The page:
The newer synagogue is called the White Synagogue, and it’s cool to see where the foundation of the Jesus Synagogue stops and the wall/floor of the White Synagogue starts. This is possible because the government actually rebuilt the White Synagogue to show what it would have looked like using almost only original materials found in the ruins. The older synagogue has been dated back to the time of Jesus, meaning you can actually see the floor of the synagogue Jesus preached on.
Behind the synagogue is the location believed to be the house of Saint Peter, one of the 12 disciples and the first pope. Not a bad resume! There is now a Catholic church built on top of the ruins that looks like a spaceship with a clear floor so you can view the ruins of the house below. It is one of the most modern churches I’ve ever seen, at least from the outside. We didn’t get to see the inside because there was a service going on.
The Sea of Galilee
Our next stop is to step foot into the Sea of Galilee for the first time as well as steal some souvenir rocks (don’t tell the Israeli government!). The water is way colder than I excepted, so I was out in minutes, but I did snap a shot of Alissa with my parents:
After stepping foot in the sea, the next step is to take a boat ride on it! We’ve hired a boat that has been built as a replica of the fishing boats from 2,000 years ago. They know this because in 1986 they actually found a boat from 2,000 years ago on the floor of the sea (picture here). It’s fun being out on the water on a boat like this and they driver even shuts the engine off in the middle of the sea for a couple of minutes for all of us just to enjoy the moment and realization of the history here.
It was also really cool to see the sites we had visited earlier today from the boat. To the right is our view of Capernaum from the boat.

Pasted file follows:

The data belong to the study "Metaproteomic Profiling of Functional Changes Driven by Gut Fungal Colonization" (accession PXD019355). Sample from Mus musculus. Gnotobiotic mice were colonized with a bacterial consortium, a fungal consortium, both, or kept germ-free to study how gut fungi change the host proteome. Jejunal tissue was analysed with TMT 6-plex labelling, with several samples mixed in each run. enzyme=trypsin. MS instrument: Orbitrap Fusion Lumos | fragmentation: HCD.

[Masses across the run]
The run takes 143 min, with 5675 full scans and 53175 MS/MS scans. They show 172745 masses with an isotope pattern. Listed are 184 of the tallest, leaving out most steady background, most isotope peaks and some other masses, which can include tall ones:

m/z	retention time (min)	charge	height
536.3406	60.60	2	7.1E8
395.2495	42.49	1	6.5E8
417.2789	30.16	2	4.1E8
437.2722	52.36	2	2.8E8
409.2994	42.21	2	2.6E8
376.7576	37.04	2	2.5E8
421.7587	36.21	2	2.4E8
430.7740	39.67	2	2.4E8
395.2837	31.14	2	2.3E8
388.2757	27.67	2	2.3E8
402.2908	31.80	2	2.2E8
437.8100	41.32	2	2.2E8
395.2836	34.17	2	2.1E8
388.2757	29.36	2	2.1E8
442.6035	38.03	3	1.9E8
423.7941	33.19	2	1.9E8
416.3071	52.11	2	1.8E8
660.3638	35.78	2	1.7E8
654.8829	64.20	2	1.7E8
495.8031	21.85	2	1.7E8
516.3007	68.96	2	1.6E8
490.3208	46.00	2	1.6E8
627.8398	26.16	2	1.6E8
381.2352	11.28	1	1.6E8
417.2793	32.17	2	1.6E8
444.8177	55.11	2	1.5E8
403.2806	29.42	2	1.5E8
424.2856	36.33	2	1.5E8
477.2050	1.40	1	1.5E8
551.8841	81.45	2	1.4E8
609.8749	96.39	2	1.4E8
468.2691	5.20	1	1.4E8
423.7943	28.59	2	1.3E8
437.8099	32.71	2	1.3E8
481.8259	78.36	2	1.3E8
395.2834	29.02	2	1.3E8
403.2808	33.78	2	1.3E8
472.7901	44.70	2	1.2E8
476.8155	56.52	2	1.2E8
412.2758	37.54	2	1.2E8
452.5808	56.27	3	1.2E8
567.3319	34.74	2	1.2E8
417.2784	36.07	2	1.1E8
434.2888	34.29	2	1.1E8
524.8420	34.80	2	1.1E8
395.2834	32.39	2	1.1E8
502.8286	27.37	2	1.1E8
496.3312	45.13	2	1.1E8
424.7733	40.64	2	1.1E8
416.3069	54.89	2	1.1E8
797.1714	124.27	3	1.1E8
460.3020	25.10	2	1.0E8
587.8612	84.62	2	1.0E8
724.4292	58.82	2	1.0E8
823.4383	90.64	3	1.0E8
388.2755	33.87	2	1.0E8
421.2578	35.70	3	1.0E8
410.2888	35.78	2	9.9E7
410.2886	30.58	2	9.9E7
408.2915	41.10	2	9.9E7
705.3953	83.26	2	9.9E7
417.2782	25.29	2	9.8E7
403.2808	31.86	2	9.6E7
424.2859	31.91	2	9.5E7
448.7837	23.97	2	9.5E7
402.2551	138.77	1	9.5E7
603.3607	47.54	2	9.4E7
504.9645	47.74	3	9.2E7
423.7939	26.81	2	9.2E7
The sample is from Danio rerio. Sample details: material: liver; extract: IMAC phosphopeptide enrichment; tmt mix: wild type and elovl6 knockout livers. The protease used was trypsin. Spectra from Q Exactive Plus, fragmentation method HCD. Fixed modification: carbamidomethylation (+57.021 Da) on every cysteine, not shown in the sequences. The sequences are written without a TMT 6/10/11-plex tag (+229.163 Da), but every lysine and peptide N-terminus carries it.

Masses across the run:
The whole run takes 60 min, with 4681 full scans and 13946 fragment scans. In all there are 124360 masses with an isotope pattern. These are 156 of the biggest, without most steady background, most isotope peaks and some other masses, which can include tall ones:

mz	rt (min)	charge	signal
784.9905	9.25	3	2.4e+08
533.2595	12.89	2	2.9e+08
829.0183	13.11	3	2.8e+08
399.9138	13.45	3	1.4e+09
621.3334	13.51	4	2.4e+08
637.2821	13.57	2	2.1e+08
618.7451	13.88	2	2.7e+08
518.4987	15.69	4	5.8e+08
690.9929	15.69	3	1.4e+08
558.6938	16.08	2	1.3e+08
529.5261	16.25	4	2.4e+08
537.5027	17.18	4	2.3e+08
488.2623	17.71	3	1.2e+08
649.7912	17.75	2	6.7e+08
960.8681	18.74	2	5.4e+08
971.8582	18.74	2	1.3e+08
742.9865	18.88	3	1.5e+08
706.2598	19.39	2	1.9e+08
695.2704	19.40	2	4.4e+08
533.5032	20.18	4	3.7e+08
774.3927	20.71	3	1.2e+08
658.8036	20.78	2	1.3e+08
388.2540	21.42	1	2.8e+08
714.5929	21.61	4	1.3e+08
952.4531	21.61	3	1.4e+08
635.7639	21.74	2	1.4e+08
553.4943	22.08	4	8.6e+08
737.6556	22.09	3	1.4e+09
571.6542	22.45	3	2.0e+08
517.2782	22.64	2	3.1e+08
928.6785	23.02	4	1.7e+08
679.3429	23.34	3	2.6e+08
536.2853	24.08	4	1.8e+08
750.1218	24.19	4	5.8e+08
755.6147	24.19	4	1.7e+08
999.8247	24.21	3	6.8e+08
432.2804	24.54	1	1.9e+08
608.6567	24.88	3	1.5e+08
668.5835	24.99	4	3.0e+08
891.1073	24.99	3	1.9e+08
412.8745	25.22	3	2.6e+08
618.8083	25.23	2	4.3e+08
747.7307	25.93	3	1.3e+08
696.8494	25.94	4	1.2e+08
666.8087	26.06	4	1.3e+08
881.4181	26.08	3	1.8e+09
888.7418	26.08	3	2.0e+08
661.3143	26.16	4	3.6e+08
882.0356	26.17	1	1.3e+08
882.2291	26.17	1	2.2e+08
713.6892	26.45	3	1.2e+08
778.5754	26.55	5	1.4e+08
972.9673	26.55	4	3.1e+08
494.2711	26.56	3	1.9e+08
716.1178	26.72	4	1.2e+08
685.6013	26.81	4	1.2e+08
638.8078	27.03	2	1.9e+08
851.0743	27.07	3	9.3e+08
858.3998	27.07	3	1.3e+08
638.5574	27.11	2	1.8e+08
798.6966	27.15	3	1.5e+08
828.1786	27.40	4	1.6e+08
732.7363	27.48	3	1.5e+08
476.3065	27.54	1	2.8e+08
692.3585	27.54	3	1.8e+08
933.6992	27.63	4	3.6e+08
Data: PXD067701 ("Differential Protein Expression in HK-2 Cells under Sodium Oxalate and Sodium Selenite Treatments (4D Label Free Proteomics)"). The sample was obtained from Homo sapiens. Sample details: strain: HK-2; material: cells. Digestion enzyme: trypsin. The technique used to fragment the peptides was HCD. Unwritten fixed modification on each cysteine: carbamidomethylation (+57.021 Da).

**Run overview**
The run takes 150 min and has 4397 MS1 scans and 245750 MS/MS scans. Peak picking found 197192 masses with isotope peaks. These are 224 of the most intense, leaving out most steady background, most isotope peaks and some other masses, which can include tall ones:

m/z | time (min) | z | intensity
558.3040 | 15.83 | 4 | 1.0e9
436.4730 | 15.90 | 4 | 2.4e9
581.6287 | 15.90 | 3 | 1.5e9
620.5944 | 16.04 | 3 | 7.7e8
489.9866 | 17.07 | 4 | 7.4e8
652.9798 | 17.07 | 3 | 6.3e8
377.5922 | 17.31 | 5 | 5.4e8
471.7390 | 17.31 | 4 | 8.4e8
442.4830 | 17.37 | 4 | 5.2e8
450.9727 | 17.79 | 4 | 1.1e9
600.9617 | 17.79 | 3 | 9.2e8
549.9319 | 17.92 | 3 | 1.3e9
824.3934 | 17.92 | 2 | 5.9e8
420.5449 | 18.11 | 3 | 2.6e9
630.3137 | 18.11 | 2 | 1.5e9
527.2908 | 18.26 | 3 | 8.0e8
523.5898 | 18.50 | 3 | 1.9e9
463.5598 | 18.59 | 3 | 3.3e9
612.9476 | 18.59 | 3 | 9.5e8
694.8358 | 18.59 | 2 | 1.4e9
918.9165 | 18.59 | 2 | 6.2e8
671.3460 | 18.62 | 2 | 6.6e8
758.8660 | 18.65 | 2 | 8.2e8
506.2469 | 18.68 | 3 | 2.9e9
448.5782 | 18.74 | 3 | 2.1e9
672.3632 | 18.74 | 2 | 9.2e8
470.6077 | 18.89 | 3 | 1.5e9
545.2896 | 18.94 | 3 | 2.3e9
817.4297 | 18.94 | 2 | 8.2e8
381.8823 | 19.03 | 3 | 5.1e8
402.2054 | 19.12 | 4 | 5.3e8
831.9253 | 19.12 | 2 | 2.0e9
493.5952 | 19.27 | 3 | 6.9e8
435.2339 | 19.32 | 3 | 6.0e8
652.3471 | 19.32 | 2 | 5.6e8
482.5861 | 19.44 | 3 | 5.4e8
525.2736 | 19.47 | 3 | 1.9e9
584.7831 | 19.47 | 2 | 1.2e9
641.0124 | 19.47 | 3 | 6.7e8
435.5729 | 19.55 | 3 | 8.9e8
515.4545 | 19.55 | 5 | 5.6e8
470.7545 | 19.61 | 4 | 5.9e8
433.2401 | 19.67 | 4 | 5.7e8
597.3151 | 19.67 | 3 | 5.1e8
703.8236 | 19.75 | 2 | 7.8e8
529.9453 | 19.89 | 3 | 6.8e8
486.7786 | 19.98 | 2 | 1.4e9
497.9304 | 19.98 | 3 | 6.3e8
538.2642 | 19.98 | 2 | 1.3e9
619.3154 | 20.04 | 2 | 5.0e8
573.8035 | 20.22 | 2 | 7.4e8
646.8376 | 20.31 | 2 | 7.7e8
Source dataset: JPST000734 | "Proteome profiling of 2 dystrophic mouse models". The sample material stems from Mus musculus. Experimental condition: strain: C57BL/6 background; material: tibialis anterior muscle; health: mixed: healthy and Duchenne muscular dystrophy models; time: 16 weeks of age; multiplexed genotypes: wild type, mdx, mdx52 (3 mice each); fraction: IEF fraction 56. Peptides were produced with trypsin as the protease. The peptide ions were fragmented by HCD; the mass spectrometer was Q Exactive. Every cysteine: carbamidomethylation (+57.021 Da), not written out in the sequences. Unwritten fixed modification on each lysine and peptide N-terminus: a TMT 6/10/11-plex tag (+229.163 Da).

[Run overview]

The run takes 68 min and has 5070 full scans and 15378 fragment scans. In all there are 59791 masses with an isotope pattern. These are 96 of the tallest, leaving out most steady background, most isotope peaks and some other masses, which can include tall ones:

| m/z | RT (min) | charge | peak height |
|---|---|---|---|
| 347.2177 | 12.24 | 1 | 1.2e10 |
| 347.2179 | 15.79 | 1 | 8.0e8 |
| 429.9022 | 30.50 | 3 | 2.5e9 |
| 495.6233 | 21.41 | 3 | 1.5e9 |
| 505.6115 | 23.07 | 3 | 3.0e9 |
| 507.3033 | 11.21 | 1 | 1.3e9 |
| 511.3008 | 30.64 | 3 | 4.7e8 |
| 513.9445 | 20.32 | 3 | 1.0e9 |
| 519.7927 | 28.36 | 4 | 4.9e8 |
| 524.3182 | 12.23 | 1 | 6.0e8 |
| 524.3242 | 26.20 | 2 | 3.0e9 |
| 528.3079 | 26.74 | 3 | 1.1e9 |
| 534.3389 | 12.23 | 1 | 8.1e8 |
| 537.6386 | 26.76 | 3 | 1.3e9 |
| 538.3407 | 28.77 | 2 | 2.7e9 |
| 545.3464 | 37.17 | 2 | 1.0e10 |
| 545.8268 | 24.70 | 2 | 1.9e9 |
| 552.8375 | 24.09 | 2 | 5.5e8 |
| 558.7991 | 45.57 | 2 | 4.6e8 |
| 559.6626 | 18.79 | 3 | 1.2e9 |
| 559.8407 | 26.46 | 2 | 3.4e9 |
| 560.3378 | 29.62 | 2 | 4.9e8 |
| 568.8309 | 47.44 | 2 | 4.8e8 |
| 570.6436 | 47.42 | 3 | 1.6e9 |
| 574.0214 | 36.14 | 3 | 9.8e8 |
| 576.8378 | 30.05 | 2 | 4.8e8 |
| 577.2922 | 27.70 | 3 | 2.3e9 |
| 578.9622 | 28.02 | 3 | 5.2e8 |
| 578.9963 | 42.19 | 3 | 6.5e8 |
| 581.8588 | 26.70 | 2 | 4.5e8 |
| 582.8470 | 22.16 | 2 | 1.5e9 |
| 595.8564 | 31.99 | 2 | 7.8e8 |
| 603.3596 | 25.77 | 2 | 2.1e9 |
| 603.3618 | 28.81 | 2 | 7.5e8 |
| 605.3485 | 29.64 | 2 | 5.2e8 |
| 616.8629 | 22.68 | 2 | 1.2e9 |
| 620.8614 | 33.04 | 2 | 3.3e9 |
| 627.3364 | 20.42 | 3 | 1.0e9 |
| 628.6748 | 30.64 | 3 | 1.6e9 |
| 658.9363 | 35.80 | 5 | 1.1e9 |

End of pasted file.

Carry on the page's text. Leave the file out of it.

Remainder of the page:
Three more great churches we visited in Galilee
1. The Church of the Multiplication of the Loaves and Fishes
Known by its shorter name, The Church of the Multiplication, this church is believed to have been built over the rock where Jesus performed the miracle of feeding the 5,000. My favorite thing about the church is the windows. Instead of being made of glass or stained glass, they used really thin marble. It really adds a unique look that I’ve never seen in a church before.
2. The Church of the Beatitudes
This church is on top of the hill that is believed to be where Jesus gave his famous Sermon on the Mount. The Sermon on the Mount is where Jesus delivered the eight Beatitudes (the verses that start with “Blessed are…” The church was built in 1936 and was actually commissioned by Italy’s Dictator Benito Mussolini which is ironic considering one of the Beatitudes is “Blessed are the peacemakers: for they will be called children of God.” I wouldn’t really describe Mussolini as a peacemaker or fan of peacemaking. Anyways, the church features incredible views of the Sea of Galilee and nearby countryside. The domed ceiling inside the church as well as the gardens outside are also spectacular.
3. Church of the Primacy of St. Peter
This church is where Jesus’s appearance for the third time after resurrection is celebrated. It is of course debated whether this is the actual spot, but the location is still holy in that every single Pope has visited this church. There is a rock inside that is a pilgrimage site for Christians all over the world to come and touch.